This remote learning thing is one heck of a #MindGame #RollerCoaster
5 Email: The Digital Version of Getting Paper Cuts on Your Eyeballs – So much email. By my calculations it takes 27 emails to resolve an issue that in 3-D school world might be a 2 minute and 14 second interchange with a colleague in the breezeway between periods 3 and 4. And I know that people have the best intentions, but I kind of also feel like PLEASE, EVERYBODY STOP REPLYING ALL!” Sorry if I’m being too #JudgyMcJudgeface But so much email…
6 Philosophies That You Think Should Be Adopted by Others are Really Annoying When You Try to Live Them Yourself – I’m a big Twitter reader. Back, like, a million, bazillion, quazillion years ago in pandemic years, on March 31st, I came across this amazing Tweet thread from Angus Johnston who tweets as @studentactivism that made the point that:
… every direct-from-high-school student matriculating in 2020 and 2021 is going to have lost a semester because of this virus. EVERY SINGLE ONE.
… what’s happening right now is altering the life trajectory of every adolescent who is living through it, in ways that we’re only just beginning to grope toward understanding.
If you’re a teacher right now, your first responsibility is to your students. Not to your discipline, not your syllabus, and certainly not to some fantasy vision of a fall 2020 return to normalcy that you’re carrying around in your head.
From a reply from a locked account, lightly paraphrased: “People are freaking out about kids falling behind, Falling behind *who*?
Let me just say, that it is much easier for me to think that teachers should (of course) be understanding of students’ lives, needs, and life contexts during this crazy pandemic than it is for me to extend that same very same kind of understanding to my amazing, wonderful, but for now overwhelmed, faculty. #SelfSideEye
My information literacy instructional goals are important. They are! But I need to remind myself every frustrating remote learning minute of every frustrating remote learning day they aren’t as important as the human teachers that are giving everything they have to make it through today and making sure their kids are ok. It’s a library, not an ER so we’ll be okay if we pause our forward progress temporarily. #MaslowBeforeBlooms
7 I Miss My Library – I think I’ve come to realize that I don’t really miss my “library” so much as I miss the human beings who make my library space “my library”–even the ones who have irritated me and made me feel like crazy librarian man since they were in the 8th grade. Honestly, the ones that made my eyes roll back in my head the furthest are some of the ones that I miss most. 😃#RelationshipsMatter
8 I Wish I’d Said Goodbye When I Could’ve – As time passes, our reality is that it looks unlikely that campuses will reopen before the fall. This librarian-ing from home gig has made me regret not taking the time to offer more proper goodbyes to our seniors before we left for spring break. I know that I can reach out to them virtually and I will, but I’m mourning the fact that I won’t get to send them off from the actual physical space where we’ve spent so many days and hours together. I’ll miss the chance to say, “Hey, thank you for always taking the empty bags from the hot Cheetos you hid in your backpack and ate with chopsticks every afternoon when you thought I wasn’t looking and tossed them in the trash can outside rather than smashing them down between the seat cushions…” I want them to know that I saw them and that I enjoyed having them around even on days when it may not have seemed so. I hope they already knew that, but it’d have been nice to be able to do that more intentionally. #Sad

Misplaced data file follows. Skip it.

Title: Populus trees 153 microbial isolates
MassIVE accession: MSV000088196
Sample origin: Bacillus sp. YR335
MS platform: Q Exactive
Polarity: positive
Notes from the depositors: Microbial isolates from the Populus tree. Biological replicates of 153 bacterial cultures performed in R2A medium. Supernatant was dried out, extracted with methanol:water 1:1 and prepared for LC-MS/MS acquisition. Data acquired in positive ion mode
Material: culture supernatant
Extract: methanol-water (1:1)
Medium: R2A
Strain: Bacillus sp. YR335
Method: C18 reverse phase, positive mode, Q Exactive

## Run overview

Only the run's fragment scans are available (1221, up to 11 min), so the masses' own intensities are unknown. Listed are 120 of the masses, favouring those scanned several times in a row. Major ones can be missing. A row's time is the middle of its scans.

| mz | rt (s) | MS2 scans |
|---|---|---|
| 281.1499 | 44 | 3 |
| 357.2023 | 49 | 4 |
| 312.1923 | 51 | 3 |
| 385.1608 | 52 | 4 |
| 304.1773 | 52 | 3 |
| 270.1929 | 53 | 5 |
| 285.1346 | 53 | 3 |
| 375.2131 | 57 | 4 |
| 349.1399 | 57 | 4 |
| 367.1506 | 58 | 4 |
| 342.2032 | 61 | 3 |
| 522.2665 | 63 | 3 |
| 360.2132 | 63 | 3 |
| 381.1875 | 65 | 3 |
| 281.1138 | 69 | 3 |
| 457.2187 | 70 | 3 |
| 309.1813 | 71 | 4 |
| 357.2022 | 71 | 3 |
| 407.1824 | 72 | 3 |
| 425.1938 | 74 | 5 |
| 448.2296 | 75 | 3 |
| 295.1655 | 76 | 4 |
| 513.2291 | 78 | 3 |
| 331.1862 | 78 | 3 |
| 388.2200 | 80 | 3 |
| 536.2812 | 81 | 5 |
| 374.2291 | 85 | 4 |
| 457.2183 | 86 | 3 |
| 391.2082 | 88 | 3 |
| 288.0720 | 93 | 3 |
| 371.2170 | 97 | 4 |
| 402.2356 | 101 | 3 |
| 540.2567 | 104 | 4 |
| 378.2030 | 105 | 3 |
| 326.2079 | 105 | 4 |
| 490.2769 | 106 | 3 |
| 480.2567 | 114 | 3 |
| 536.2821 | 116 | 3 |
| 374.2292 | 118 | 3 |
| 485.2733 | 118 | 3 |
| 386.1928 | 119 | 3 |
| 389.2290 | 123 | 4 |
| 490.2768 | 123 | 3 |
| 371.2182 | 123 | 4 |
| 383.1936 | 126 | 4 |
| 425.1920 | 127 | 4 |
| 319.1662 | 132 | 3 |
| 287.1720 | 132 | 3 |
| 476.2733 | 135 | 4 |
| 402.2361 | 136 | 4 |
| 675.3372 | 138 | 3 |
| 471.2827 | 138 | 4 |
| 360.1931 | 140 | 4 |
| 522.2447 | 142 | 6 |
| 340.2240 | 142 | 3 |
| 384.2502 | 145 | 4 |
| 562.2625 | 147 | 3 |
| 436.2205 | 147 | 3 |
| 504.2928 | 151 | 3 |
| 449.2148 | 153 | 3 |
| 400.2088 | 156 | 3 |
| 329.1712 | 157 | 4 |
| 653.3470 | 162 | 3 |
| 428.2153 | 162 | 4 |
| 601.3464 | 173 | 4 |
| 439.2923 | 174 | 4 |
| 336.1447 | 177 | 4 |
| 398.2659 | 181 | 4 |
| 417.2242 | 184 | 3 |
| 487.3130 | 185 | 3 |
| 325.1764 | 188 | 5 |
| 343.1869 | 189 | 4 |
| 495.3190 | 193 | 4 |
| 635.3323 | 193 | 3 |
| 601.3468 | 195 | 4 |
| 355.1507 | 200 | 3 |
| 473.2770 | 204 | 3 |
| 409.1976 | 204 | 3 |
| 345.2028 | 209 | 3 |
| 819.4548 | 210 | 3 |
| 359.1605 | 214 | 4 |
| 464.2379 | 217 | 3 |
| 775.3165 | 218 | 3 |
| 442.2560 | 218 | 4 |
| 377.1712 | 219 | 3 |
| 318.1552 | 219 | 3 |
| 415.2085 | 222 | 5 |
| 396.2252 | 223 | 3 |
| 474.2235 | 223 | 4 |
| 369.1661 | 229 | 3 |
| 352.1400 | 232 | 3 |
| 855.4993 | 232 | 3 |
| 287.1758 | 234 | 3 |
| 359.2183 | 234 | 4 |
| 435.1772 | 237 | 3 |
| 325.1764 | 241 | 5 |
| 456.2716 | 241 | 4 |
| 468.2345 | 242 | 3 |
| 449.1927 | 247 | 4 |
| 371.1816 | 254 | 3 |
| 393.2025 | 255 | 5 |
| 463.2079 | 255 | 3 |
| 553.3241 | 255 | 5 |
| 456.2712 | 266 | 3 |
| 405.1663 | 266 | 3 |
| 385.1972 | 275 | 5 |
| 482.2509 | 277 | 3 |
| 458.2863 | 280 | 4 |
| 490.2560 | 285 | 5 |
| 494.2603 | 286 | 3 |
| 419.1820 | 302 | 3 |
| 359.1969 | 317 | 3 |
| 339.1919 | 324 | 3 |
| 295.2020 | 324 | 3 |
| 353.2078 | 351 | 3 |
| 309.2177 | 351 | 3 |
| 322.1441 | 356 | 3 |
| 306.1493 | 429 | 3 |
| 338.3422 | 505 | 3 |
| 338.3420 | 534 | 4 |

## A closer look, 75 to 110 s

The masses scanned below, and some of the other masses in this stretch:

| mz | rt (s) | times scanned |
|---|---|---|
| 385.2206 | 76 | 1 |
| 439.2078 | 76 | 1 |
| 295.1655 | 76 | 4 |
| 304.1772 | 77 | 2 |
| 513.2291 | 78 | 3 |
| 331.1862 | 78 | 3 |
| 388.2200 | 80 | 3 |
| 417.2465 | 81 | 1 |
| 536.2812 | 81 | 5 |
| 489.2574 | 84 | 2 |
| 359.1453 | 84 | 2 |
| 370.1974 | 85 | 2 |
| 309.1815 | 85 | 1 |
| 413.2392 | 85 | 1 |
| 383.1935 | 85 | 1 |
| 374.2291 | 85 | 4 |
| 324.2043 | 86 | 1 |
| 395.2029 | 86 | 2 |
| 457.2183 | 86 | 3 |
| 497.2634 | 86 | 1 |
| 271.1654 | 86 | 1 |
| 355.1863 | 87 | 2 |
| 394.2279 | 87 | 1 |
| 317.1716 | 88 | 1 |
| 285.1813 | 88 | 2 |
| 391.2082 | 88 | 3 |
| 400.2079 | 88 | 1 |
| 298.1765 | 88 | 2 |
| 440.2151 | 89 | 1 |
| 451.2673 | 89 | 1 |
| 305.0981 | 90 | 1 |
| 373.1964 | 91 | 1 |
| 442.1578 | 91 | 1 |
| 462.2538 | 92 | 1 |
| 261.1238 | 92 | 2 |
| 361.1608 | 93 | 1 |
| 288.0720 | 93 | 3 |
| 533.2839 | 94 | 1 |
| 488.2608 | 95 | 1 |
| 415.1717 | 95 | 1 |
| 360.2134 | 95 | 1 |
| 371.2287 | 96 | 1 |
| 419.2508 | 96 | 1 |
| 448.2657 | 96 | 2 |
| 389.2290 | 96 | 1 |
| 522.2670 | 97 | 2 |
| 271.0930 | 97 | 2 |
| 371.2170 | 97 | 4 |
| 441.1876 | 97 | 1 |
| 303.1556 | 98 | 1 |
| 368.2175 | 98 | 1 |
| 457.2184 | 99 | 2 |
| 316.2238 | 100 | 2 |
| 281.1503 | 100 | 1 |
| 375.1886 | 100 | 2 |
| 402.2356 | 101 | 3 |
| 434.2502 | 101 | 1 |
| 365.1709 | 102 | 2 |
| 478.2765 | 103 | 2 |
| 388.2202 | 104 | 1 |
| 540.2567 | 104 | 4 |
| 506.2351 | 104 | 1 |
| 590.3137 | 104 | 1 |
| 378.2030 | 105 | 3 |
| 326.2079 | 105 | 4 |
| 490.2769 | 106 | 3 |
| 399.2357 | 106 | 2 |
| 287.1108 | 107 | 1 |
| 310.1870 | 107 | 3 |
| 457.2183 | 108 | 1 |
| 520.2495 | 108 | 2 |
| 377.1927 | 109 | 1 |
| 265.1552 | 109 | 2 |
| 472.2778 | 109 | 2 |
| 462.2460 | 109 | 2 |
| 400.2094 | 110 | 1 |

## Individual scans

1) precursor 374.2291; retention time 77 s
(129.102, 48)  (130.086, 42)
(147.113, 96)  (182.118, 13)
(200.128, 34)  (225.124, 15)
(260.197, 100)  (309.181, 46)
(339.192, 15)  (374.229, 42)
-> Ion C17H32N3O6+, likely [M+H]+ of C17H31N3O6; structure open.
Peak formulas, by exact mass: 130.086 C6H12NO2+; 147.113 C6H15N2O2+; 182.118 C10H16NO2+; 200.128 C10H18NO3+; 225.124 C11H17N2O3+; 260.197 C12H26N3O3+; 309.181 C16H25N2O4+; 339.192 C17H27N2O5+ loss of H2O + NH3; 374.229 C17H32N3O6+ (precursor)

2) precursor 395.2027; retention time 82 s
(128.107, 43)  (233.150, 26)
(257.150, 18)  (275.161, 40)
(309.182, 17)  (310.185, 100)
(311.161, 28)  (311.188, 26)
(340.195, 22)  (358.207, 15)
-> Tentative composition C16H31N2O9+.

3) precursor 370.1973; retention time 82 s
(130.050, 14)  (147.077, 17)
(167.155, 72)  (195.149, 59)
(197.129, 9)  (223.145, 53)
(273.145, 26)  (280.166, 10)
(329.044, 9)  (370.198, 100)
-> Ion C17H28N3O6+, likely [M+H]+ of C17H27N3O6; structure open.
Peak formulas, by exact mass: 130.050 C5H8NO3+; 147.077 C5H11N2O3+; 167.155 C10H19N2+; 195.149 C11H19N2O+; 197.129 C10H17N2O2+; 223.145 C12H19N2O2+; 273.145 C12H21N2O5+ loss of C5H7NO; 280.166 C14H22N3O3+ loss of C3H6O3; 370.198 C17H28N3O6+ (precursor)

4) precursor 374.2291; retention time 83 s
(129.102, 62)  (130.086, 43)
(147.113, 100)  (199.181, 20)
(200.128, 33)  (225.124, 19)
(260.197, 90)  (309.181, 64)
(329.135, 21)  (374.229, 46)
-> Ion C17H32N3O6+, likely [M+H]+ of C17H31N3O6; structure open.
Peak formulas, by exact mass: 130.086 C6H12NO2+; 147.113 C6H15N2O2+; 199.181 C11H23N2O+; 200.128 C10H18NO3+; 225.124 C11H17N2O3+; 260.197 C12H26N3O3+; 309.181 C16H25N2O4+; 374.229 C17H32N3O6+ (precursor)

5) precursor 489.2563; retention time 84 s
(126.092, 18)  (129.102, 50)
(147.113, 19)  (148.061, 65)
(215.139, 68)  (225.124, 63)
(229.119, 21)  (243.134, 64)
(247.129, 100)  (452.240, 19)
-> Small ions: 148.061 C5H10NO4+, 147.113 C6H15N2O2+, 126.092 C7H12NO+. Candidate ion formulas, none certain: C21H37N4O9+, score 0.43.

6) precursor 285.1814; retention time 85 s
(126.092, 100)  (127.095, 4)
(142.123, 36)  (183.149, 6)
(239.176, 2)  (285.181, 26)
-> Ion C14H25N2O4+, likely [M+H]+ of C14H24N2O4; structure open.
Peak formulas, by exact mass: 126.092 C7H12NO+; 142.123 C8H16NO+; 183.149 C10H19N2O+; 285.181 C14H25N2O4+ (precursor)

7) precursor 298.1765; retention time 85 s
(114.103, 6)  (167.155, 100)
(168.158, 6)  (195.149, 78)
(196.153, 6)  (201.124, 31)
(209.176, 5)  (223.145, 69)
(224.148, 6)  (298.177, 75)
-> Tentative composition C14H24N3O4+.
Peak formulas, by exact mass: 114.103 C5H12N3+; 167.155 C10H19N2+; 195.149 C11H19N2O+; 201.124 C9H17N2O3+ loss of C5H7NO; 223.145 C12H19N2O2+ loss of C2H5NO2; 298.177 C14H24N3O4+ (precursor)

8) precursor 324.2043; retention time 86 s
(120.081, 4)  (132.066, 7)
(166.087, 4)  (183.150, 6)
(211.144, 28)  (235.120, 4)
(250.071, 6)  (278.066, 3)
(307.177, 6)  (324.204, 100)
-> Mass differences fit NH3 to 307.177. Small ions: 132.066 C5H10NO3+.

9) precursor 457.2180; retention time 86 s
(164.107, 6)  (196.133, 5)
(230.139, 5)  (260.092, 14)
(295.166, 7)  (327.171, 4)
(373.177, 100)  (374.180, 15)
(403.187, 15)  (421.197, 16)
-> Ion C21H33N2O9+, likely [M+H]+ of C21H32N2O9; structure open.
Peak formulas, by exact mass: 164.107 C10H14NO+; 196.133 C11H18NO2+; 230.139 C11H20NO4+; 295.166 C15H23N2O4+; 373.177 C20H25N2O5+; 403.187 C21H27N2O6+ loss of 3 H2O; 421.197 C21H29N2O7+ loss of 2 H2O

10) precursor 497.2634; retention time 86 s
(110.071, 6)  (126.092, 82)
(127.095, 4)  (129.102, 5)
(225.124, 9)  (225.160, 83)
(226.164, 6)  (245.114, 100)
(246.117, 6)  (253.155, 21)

9 Have Faith and Keep Doing Good Work – I have a tendency to be a Davey-downer-glass-half-empty kind of guy by nature. In work-from-home librarianship, a Davey-downer-glass-half-empty attitude isn’t very helpful (and honestly, it’s kind of never very helpful). Anyway, when working from home, one needs to remember more than ever that through all the saddening isolation and frustration, if we keep doing good work, the effort makes a difference. The difference it makes might not be what we hope, but a difference for the better is a difference worth making. Sometimes that difference is bringing a little bit of familiarity and a little bit of joy to a 5-year old kindergartener at a kind of frightening time. As I was composing this rather grumpy list, I got an email from a co-worker who is also a parent of a kindergartener thanking my partner librarian, Nicole, for the wonderful read aloud time that Nicole has been doing with her daughter’s class.
In a world of work-from-home librarianship, that is work worth doing!
That’s all for now. Please continue to do the good work that I know you’re all doing. Please also consider dropping into one of the wonderful AISL Zoom meet-ups and share your successes, your wonderful ideas, and perhaps something with which you’re struggling, with a sympathetic audience. Based on my experience, there’s a pretty good chance that there will be a librarian there who may well have a solution to offer.
Take care, everyone!!! Sending each of you a **hug** From more than 6 feet away, of course! 😃❤️😃